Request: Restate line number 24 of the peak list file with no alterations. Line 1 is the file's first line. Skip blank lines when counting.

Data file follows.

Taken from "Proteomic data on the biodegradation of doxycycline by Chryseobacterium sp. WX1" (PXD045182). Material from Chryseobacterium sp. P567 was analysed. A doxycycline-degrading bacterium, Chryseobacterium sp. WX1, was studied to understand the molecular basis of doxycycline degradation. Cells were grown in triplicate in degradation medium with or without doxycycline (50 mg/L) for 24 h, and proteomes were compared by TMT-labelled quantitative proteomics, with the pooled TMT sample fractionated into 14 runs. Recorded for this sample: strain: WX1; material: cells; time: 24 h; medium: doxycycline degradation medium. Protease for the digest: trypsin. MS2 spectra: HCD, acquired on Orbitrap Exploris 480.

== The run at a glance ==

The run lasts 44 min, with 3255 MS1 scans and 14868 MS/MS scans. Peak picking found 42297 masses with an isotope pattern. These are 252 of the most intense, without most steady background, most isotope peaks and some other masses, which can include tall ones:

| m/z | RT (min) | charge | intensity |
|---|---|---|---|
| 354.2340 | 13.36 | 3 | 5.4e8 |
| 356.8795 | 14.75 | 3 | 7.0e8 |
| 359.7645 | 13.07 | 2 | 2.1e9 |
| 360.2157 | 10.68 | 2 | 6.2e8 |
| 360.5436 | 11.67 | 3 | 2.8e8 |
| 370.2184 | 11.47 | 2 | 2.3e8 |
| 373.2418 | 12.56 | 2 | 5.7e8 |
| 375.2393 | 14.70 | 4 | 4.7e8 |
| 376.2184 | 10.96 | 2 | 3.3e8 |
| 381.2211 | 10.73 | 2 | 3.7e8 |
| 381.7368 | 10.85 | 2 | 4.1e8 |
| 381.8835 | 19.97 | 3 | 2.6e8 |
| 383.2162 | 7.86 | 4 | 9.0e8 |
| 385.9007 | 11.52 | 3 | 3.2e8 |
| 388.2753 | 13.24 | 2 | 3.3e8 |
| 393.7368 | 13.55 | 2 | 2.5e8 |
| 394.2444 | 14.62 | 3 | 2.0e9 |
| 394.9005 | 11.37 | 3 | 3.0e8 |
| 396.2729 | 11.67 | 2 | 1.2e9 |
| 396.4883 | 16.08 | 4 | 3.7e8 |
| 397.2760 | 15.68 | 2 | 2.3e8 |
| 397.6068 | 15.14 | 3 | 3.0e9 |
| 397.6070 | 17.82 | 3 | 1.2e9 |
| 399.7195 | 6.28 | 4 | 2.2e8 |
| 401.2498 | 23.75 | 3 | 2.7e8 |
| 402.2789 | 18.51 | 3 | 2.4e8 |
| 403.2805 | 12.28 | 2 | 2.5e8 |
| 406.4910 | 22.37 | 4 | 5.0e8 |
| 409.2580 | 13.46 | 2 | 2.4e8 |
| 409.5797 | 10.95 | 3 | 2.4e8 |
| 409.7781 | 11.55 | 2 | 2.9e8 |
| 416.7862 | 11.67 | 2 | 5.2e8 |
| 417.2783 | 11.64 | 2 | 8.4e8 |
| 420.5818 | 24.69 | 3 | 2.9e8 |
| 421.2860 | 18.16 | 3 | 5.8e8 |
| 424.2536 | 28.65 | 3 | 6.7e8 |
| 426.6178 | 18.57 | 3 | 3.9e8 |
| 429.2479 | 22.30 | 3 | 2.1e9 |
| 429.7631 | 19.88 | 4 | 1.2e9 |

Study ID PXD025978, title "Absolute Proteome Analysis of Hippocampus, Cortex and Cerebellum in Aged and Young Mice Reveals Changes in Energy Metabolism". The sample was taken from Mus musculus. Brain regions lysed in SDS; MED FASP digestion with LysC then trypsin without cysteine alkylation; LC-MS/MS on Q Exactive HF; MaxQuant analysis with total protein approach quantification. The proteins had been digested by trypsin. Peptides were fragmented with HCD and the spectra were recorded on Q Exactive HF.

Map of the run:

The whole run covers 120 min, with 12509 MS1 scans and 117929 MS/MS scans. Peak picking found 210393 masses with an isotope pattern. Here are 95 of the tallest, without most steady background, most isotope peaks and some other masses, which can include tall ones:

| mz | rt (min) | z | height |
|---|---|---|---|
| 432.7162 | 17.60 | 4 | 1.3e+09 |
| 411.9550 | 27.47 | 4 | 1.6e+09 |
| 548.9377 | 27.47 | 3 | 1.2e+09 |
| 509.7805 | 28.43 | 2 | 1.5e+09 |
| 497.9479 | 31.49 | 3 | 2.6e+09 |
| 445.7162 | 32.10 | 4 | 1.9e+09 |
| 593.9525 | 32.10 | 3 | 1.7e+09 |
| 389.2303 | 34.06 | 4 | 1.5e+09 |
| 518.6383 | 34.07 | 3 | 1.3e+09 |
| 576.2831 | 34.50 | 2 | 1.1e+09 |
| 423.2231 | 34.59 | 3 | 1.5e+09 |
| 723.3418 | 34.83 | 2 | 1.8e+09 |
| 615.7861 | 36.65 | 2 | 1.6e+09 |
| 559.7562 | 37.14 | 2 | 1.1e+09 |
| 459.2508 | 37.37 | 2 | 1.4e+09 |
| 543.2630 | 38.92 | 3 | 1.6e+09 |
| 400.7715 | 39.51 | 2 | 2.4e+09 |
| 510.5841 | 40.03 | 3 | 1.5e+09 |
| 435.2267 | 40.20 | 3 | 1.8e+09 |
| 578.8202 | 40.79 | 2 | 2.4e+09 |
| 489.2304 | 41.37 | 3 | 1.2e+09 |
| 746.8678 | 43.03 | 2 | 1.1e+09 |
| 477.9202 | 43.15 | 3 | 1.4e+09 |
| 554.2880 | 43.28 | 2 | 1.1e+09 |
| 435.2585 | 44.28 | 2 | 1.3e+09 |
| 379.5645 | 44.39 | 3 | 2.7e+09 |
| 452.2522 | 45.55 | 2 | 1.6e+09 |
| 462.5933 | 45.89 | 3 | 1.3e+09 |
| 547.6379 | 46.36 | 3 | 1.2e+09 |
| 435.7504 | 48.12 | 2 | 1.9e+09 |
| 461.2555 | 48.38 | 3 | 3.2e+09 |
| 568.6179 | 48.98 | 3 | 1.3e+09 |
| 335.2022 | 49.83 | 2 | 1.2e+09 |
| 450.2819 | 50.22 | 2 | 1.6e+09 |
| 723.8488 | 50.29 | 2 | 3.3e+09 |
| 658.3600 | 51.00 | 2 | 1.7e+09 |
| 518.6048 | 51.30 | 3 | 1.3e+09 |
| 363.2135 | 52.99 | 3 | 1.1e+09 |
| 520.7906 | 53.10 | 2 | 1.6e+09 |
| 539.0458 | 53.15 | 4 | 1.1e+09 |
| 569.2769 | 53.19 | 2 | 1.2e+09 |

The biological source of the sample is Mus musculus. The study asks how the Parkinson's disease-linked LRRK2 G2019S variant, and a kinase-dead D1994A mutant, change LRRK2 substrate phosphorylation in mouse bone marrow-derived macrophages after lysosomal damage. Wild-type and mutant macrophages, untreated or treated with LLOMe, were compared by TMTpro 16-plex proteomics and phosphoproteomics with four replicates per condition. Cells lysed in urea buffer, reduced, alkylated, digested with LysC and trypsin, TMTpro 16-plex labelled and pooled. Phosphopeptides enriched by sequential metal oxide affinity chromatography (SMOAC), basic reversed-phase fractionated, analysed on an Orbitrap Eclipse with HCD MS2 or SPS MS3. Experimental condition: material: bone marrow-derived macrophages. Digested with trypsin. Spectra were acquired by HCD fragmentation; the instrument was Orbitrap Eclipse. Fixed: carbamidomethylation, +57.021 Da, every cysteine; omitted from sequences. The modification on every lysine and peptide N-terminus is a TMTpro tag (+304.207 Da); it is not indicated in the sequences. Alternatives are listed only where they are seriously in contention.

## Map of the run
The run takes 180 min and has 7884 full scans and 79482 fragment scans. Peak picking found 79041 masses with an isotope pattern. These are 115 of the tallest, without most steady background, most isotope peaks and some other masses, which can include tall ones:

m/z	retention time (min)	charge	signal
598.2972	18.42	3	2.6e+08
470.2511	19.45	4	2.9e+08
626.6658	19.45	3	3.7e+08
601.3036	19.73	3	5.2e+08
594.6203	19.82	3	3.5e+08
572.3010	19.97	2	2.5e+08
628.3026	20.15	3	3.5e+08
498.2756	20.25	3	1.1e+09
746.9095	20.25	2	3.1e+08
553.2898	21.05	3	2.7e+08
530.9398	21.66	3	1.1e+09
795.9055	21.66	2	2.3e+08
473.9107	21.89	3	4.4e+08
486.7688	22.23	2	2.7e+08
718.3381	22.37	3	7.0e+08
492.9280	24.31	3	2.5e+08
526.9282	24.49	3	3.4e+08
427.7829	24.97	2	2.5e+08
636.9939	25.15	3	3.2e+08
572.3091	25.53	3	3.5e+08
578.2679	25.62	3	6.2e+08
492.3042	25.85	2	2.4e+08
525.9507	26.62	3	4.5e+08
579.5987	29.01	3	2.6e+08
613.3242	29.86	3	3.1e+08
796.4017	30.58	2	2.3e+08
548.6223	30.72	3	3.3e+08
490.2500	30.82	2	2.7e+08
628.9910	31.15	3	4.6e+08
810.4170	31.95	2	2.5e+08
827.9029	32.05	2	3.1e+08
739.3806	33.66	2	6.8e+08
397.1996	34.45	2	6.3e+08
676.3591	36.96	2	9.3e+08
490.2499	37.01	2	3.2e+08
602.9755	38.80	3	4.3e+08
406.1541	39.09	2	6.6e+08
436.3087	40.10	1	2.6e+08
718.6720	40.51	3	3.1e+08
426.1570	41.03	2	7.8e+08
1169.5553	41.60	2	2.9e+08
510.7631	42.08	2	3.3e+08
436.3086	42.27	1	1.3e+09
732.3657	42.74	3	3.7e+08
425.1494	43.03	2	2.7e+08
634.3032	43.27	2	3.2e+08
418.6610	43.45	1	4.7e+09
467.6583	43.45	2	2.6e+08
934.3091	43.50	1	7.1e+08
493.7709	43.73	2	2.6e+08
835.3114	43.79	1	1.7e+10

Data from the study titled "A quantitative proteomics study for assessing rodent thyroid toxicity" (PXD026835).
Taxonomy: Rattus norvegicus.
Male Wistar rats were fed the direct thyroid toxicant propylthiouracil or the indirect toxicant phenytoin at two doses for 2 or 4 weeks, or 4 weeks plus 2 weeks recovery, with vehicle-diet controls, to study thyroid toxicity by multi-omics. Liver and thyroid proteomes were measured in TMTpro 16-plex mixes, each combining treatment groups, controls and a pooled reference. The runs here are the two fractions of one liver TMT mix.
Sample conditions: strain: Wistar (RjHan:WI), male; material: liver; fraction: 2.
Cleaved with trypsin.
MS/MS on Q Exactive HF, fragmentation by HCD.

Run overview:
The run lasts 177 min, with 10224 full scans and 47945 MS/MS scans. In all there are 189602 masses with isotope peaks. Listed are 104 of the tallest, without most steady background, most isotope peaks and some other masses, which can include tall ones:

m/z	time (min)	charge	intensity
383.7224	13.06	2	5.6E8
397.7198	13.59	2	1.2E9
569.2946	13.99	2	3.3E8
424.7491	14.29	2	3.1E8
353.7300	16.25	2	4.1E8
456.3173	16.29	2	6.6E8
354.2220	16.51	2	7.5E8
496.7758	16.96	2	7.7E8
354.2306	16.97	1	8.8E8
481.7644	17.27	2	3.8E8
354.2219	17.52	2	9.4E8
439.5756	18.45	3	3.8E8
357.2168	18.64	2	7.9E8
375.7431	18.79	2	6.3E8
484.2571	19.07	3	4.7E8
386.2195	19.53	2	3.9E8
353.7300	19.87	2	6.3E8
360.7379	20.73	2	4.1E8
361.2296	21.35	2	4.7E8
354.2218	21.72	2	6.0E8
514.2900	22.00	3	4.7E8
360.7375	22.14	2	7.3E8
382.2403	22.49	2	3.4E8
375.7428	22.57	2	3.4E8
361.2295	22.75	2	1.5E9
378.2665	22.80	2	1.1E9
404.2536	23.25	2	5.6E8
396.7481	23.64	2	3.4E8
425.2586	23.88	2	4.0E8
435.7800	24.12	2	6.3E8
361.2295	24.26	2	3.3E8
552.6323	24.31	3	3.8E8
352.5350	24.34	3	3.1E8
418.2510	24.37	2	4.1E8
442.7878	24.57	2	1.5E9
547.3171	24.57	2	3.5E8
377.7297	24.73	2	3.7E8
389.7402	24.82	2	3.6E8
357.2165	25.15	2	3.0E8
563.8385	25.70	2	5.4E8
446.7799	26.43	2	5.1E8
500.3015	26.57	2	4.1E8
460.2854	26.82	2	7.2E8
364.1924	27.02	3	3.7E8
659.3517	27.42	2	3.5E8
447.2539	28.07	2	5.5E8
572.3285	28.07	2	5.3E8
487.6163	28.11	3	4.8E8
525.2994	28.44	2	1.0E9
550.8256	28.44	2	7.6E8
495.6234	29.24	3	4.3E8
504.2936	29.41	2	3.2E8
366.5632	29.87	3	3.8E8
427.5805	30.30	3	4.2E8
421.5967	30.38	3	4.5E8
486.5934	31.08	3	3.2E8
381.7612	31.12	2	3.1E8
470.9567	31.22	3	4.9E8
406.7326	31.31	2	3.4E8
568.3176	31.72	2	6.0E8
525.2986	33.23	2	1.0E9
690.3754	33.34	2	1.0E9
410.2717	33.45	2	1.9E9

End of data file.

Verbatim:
| 396.2729 | 11.67 | 2 | 1.2e9 |